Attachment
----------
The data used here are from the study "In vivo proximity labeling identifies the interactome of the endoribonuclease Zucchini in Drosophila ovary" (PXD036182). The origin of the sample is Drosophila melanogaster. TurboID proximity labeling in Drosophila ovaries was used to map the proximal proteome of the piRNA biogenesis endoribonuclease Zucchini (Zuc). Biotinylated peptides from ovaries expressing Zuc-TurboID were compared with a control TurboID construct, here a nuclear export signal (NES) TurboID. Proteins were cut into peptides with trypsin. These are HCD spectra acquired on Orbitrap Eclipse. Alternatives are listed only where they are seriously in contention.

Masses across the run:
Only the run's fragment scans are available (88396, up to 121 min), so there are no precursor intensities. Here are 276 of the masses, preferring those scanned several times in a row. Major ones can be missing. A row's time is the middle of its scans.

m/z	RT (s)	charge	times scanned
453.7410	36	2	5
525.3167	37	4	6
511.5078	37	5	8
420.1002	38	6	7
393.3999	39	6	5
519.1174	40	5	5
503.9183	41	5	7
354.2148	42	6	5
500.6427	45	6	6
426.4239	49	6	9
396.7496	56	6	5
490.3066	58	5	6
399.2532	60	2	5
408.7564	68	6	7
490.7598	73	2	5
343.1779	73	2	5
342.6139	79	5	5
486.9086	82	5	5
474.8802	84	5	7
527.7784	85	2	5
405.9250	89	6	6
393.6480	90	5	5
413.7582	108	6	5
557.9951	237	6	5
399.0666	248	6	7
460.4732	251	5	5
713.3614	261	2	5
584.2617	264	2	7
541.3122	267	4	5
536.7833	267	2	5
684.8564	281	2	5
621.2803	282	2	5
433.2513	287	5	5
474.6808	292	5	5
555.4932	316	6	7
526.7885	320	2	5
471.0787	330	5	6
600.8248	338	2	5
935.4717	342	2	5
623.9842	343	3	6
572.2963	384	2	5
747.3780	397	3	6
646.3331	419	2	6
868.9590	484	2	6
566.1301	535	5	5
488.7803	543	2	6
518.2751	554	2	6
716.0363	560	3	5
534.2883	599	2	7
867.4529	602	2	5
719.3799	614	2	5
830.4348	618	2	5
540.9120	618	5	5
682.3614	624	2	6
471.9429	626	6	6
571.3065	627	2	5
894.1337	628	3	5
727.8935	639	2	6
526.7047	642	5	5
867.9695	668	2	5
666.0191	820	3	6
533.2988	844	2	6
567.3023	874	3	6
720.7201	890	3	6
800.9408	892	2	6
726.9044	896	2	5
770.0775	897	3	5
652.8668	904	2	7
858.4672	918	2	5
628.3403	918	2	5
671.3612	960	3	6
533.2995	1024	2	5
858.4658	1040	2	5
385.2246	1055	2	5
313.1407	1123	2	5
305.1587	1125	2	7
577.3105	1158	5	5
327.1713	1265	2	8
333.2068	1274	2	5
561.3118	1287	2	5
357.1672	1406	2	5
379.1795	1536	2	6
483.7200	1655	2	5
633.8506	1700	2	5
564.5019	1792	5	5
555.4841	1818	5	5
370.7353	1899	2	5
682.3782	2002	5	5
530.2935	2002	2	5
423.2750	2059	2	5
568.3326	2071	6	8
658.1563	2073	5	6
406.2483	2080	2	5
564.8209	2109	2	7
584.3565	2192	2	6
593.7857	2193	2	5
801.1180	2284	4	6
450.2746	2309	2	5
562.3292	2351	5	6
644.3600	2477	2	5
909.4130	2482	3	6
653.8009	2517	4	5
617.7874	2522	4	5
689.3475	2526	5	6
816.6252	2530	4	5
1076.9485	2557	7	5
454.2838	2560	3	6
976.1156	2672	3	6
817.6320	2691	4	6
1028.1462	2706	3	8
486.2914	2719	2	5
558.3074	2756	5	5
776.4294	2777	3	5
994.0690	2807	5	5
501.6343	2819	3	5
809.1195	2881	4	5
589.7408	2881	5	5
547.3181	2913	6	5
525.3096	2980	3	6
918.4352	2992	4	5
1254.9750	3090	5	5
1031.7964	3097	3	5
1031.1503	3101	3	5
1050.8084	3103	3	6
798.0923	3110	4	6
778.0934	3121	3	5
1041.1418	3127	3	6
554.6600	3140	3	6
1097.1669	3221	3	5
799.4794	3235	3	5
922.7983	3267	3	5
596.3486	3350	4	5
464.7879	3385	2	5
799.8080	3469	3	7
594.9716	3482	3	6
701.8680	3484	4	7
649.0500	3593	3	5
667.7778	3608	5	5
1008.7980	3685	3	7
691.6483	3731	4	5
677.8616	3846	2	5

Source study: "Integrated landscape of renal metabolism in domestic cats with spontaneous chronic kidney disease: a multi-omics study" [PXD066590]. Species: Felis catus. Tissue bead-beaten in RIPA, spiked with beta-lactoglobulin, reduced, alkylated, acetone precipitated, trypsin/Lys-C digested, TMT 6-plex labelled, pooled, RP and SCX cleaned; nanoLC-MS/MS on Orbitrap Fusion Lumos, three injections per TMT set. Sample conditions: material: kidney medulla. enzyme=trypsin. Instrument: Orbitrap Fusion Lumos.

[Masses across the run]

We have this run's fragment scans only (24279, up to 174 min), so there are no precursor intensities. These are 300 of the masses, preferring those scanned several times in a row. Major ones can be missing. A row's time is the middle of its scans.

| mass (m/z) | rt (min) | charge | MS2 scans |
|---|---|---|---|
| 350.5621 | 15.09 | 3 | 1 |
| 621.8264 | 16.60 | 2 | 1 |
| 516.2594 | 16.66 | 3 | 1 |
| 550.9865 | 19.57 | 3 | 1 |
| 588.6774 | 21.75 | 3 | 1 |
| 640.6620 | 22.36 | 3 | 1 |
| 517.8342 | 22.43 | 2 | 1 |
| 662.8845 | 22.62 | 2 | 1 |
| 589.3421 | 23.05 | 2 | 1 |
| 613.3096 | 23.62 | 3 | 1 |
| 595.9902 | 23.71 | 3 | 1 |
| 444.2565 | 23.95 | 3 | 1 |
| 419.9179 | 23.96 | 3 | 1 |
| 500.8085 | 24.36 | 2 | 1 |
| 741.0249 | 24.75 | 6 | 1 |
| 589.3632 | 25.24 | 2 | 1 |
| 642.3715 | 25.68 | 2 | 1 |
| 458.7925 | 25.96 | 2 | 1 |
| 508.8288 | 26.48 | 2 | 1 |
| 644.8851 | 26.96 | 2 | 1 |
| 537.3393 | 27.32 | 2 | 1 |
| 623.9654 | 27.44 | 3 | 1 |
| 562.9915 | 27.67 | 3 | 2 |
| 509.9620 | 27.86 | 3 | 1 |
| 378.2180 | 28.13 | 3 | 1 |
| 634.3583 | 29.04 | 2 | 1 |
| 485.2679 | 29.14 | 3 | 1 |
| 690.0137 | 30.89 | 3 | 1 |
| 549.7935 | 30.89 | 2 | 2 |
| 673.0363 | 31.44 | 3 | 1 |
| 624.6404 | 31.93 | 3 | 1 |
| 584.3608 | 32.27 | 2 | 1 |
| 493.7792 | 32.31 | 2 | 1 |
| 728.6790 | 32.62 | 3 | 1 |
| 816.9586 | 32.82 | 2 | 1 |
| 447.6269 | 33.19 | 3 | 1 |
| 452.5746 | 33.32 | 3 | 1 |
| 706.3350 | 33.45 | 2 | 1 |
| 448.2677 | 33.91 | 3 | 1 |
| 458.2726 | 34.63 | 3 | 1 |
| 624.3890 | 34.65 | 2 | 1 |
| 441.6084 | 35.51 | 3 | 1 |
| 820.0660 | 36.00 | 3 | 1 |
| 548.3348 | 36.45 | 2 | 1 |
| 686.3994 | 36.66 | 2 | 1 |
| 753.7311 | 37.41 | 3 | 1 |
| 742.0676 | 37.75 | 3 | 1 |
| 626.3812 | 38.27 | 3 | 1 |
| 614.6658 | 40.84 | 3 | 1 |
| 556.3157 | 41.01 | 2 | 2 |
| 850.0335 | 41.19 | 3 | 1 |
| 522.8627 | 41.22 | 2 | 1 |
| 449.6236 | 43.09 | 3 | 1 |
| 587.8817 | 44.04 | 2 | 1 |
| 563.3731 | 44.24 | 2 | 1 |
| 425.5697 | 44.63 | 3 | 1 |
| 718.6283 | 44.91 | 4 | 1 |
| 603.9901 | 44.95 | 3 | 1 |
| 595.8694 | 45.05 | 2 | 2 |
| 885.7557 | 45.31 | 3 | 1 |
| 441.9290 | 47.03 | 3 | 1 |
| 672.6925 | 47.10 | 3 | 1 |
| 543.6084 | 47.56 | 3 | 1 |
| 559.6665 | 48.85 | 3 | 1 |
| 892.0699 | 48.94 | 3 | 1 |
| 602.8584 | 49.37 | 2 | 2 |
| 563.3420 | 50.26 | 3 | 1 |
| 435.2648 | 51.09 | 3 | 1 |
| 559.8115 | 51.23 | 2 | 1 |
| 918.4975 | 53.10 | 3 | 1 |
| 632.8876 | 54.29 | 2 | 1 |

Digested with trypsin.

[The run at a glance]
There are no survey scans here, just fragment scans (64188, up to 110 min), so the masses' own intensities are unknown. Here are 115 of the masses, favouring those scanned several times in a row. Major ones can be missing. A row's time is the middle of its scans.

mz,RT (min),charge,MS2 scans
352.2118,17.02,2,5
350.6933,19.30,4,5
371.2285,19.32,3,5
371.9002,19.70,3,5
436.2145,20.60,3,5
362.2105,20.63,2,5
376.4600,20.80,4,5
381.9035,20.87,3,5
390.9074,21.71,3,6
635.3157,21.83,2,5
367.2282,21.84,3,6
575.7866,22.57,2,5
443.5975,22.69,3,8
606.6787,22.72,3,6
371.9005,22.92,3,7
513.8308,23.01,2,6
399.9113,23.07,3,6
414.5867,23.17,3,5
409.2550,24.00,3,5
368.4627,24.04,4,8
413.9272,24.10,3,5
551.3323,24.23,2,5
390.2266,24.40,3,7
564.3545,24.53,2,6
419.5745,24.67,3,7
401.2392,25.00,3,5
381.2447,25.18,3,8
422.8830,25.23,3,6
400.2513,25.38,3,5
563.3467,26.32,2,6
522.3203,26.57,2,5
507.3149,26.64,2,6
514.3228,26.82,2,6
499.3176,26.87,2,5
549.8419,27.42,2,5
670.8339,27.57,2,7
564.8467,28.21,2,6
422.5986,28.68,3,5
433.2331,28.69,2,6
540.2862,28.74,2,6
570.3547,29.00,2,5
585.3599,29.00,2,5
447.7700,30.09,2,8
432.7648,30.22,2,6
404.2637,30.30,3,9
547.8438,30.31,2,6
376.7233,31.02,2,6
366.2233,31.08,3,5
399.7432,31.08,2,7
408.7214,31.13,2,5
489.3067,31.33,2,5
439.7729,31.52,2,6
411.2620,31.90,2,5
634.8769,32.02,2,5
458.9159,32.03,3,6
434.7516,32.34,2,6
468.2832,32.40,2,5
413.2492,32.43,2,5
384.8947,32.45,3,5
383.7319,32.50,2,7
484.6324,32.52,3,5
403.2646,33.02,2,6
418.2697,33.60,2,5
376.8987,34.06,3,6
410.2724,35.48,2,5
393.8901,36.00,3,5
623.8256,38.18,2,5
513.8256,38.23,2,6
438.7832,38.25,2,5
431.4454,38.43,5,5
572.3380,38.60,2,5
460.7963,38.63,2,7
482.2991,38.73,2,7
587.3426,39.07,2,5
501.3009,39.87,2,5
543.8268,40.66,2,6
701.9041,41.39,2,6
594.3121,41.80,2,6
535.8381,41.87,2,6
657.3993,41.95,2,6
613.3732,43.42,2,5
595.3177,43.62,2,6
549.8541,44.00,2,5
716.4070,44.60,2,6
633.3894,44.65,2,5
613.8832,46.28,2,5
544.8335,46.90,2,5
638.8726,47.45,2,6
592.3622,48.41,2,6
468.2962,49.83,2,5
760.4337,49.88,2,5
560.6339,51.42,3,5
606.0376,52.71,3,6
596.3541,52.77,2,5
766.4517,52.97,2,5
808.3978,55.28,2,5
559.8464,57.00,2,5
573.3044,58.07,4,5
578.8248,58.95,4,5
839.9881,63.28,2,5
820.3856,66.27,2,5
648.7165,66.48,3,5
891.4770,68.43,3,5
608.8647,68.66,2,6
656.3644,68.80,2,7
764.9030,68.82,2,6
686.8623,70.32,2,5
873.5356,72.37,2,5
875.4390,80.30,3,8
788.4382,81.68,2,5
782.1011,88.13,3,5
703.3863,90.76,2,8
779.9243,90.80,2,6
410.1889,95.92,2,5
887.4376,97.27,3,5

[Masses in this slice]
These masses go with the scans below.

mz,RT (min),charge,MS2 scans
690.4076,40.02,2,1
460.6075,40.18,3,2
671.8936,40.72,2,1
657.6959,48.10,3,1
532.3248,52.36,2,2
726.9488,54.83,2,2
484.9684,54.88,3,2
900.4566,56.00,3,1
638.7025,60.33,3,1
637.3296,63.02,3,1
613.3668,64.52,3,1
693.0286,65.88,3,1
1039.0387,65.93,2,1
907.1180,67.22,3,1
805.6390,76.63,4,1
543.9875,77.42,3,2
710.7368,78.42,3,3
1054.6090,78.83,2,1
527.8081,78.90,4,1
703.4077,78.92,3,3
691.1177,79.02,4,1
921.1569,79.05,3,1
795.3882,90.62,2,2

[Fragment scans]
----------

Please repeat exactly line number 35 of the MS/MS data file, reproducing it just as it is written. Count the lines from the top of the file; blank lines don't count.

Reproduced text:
684.8564	281	2	5